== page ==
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We have a small office network with DSL and a Netgear WNR-2000 wireless router acting as a DHCP server. There are nine devices connected to the router, wirelessly and wired. Whenever a Mac computer tries to connect, it's unsuccessful until we restart the router. Each of the possible devices that can connect to the network is listed in a table to assign certain IP addresses to certain MAC addresses. I am running WPA-PSK security.

I can view the router status and see that the Mac's MAC address is visible to the router, but with a 169.* IP address, even though I'm assigning its MAC address to an IP address within my subnet. All non-Mac devices attached to the network connect properly, and can access the network properly even AFTER the Mac has not successfully connected. The network includes Windows devices, Roku boxes, printers and internet ready TVs. This to me, would point to a DHCP issue with how Mac communicates with my network.

One interesting thing to note is that if a Mac connects and is prevented from sleeping, it will stay connected indefinitely; reissuing the security cert from the router works fine. I'm not sure if that's supposed to sever & re-establish a connection with the updated credentials or not, but I do stay connected. If the Mac sleeps and is awakened while the security cert is still valid, it connects fine. If the security certificate expires while the Mac is asleep, we need to restart the router.

Restarting the router will ALWAYS assigns the proper IP addresses to the Mac equipment.

I have heard anecdotally that Mac doesn't play well with 802.11n; I have not tested any other Wireless protocols.

There's a couple issues here: First, I found this on Stack, Mac laptop crashing wireless router, but it's not rally applicable since the router isn't crashing. But, it does give some clues about Mac's accessing the network. I did change my encryption from WEP to WPA-PSK, but after about a week, we're still experiencing the issue. I'm not really sure if there's anything else useful in that question.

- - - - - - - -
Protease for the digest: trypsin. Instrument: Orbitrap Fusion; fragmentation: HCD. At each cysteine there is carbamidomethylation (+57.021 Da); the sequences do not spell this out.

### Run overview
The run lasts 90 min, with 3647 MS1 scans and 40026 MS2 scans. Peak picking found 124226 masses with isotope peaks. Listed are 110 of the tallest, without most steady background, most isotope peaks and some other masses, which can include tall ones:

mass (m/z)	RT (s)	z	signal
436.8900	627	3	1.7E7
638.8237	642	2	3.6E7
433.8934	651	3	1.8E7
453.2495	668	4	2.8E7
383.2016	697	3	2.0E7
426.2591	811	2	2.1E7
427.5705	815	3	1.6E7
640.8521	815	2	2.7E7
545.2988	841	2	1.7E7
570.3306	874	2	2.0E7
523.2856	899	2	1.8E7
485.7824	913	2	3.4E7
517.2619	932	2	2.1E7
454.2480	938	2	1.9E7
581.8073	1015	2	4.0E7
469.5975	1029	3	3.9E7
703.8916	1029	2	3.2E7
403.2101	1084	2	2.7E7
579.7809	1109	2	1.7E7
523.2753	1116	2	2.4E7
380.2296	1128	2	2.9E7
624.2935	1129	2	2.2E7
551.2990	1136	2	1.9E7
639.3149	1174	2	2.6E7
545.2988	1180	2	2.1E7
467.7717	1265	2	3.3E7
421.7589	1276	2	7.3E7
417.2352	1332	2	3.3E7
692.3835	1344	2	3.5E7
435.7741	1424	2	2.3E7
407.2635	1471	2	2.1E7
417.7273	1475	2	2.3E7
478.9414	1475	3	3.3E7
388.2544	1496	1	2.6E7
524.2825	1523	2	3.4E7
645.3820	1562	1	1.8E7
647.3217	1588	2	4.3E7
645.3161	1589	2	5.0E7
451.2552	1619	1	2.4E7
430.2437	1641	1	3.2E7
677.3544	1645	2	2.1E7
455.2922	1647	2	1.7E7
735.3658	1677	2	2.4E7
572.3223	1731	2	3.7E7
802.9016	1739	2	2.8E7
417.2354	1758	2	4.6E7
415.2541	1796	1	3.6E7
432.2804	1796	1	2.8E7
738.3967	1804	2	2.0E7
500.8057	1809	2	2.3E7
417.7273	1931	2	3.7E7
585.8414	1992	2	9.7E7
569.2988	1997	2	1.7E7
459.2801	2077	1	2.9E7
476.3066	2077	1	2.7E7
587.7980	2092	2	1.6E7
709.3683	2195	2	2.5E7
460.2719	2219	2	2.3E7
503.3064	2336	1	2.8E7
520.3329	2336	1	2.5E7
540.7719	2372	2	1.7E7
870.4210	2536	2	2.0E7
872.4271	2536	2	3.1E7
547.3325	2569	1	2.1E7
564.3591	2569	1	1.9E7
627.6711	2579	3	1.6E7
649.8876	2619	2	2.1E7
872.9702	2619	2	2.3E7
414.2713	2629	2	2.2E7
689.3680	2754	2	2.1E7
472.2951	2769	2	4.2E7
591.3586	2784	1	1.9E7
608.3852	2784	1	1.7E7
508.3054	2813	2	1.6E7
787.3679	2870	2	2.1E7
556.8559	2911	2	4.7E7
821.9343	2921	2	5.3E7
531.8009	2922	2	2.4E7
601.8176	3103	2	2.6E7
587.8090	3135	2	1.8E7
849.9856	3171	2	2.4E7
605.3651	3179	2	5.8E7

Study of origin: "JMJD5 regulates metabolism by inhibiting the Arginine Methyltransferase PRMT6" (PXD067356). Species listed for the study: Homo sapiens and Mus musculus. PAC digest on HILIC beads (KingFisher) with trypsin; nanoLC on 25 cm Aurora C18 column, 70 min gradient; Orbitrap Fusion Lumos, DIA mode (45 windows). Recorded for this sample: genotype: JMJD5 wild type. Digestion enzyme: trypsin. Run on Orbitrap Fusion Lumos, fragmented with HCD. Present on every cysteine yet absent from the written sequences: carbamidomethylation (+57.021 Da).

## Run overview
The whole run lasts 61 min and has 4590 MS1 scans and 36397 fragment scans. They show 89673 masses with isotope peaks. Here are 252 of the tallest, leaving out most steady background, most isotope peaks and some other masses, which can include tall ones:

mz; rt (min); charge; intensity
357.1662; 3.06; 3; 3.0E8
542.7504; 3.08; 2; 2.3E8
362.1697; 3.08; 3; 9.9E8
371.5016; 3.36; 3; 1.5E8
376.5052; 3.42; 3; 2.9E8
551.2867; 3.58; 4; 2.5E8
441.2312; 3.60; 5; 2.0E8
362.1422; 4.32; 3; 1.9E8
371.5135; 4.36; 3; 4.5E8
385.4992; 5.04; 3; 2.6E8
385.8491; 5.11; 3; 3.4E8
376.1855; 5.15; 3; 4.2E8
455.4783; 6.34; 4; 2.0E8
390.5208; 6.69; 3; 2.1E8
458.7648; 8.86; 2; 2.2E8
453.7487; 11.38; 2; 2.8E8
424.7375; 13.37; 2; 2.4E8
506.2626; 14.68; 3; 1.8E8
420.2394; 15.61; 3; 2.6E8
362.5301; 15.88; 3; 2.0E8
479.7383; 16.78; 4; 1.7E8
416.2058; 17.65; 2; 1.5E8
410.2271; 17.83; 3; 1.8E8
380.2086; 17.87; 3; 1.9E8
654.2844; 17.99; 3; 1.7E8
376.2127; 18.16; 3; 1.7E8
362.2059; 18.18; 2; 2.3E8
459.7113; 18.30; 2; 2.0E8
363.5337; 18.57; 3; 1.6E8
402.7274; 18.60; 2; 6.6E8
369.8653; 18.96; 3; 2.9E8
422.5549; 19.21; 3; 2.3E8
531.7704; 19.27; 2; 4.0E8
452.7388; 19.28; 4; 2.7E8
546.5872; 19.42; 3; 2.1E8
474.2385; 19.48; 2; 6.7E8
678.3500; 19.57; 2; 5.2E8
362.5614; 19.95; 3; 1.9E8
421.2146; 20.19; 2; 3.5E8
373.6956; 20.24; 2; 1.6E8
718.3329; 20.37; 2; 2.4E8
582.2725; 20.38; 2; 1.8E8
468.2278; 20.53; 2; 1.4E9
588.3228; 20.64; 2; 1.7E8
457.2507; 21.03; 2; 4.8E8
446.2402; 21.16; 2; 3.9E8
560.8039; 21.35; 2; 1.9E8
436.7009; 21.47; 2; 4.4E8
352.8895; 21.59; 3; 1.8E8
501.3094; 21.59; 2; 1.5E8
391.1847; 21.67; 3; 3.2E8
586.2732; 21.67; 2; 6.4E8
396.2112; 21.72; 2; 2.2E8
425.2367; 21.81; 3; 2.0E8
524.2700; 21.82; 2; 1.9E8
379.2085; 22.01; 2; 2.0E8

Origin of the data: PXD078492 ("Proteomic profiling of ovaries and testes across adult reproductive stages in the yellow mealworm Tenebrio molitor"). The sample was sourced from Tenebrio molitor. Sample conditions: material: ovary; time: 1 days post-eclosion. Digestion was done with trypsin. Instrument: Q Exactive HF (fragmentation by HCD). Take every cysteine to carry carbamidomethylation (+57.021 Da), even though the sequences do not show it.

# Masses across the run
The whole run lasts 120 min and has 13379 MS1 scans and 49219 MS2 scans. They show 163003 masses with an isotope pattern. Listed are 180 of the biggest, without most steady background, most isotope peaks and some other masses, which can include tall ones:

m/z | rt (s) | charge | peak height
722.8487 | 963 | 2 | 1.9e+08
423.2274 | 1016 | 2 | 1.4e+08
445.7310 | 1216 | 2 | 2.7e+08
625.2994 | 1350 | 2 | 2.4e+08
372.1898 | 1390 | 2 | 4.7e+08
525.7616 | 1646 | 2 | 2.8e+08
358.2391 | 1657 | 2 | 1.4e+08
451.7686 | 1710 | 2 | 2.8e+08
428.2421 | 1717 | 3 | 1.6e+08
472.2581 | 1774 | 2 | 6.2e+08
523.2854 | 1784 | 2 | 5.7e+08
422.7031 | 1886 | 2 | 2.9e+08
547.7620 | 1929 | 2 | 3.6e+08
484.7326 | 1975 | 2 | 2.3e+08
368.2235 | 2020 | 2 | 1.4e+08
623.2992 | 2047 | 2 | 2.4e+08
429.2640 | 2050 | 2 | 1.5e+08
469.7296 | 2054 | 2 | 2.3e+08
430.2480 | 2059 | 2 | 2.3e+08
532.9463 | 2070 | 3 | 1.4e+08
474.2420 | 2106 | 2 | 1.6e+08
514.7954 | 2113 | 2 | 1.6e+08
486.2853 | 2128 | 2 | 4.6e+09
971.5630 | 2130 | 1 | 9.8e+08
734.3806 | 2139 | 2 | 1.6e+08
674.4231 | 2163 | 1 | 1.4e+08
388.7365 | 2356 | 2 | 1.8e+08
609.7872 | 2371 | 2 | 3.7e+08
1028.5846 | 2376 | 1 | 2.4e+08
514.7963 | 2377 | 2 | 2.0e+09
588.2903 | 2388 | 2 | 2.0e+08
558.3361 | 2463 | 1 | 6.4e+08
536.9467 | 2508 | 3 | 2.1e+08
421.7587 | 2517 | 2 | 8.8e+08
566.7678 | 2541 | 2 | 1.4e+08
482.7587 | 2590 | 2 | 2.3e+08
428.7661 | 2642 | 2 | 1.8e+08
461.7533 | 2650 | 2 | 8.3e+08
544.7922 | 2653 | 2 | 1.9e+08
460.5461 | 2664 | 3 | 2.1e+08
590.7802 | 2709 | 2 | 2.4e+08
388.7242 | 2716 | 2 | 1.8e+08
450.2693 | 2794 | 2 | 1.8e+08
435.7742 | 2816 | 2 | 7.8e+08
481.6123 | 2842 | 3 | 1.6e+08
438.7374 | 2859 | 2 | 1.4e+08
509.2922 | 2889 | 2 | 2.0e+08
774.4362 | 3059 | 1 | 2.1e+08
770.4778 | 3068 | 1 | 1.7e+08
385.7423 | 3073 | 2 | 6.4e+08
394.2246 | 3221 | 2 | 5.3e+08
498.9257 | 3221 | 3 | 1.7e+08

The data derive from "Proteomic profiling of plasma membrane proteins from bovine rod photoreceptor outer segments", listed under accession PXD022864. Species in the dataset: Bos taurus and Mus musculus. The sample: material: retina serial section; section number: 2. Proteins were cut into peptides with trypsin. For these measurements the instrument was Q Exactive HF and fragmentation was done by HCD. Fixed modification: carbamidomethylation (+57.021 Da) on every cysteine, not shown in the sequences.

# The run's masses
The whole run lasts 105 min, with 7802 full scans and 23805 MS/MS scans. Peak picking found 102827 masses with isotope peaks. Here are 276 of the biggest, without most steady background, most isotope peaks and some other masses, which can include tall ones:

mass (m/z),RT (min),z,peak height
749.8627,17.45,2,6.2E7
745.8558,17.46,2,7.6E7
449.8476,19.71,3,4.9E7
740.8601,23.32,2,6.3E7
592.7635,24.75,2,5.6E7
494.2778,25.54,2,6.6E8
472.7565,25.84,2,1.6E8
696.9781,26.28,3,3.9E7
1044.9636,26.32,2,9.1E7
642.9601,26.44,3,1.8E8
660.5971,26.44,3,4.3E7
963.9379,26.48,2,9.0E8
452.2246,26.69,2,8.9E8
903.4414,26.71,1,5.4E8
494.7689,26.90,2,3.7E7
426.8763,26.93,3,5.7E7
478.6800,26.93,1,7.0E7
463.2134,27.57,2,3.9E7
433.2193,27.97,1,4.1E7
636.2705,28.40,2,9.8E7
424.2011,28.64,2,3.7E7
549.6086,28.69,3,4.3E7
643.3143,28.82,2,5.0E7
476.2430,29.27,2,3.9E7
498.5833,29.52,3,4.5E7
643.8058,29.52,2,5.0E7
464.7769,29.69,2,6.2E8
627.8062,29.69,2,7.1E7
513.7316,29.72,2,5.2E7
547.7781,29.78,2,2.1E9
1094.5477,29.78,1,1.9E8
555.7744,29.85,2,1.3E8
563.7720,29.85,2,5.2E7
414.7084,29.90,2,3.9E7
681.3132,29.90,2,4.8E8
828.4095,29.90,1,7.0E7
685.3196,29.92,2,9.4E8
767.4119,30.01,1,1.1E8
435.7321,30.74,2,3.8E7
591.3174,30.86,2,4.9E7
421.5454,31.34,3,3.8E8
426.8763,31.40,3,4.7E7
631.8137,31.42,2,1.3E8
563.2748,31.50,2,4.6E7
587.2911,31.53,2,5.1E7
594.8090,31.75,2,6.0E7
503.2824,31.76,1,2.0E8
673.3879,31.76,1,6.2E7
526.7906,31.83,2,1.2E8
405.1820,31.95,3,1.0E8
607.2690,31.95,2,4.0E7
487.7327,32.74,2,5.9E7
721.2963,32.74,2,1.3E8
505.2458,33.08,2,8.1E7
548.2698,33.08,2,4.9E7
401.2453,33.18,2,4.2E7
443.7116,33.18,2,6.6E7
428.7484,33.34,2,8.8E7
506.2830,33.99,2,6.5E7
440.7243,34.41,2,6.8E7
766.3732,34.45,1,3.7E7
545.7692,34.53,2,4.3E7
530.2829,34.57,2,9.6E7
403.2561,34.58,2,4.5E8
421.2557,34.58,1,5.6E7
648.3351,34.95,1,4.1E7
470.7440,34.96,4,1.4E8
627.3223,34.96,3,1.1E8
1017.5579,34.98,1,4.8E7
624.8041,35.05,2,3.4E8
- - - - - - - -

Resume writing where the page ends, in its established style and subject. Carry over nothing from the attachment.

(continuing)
Second, I'm considering getting a 802.11c router and hooking it up to the wireless N router. the 802.11c router would handle all the Mac traffic, and would be set up as a Mac-only subnet. Everything else would remain as is. However, I'm not sure if this is doable on a technology level...do I need a bridge or is this some way to do this with regular consumer gear?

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closed as off topic by Brent Pabst, Tom O'Connor, Greg Askew, mdpc, kce Dec 18 '12 at 22:53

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Like I said...anecdotally. –  dwwilson66 Dec 18 '12 at 15:03
To confirm: When you say Wireless C do you in fact mean 802.11c? –  Brent Pabst Dec 18 '12 at 15:06
Yes...sorry...forgot I was talking to tech folks. :) –  dwwilson66 Dec 18 '12 at 15:10
Be sure to double check issues on the DHCP communication. You can paste here the negotiation using tool like Wireshark. You can check if another DHCP server is present on the network. Troubleshoot starting from router and firewall logs. –  fab23 Dec 18 '12 at 15:14
I'd suggest to run Apple Software Update, and update the firmware of your WiFi device. I've seen some Apple laptops be a bit finicky on WiFi before. –  Bigbio2002 Dec 18 '12 at 16:25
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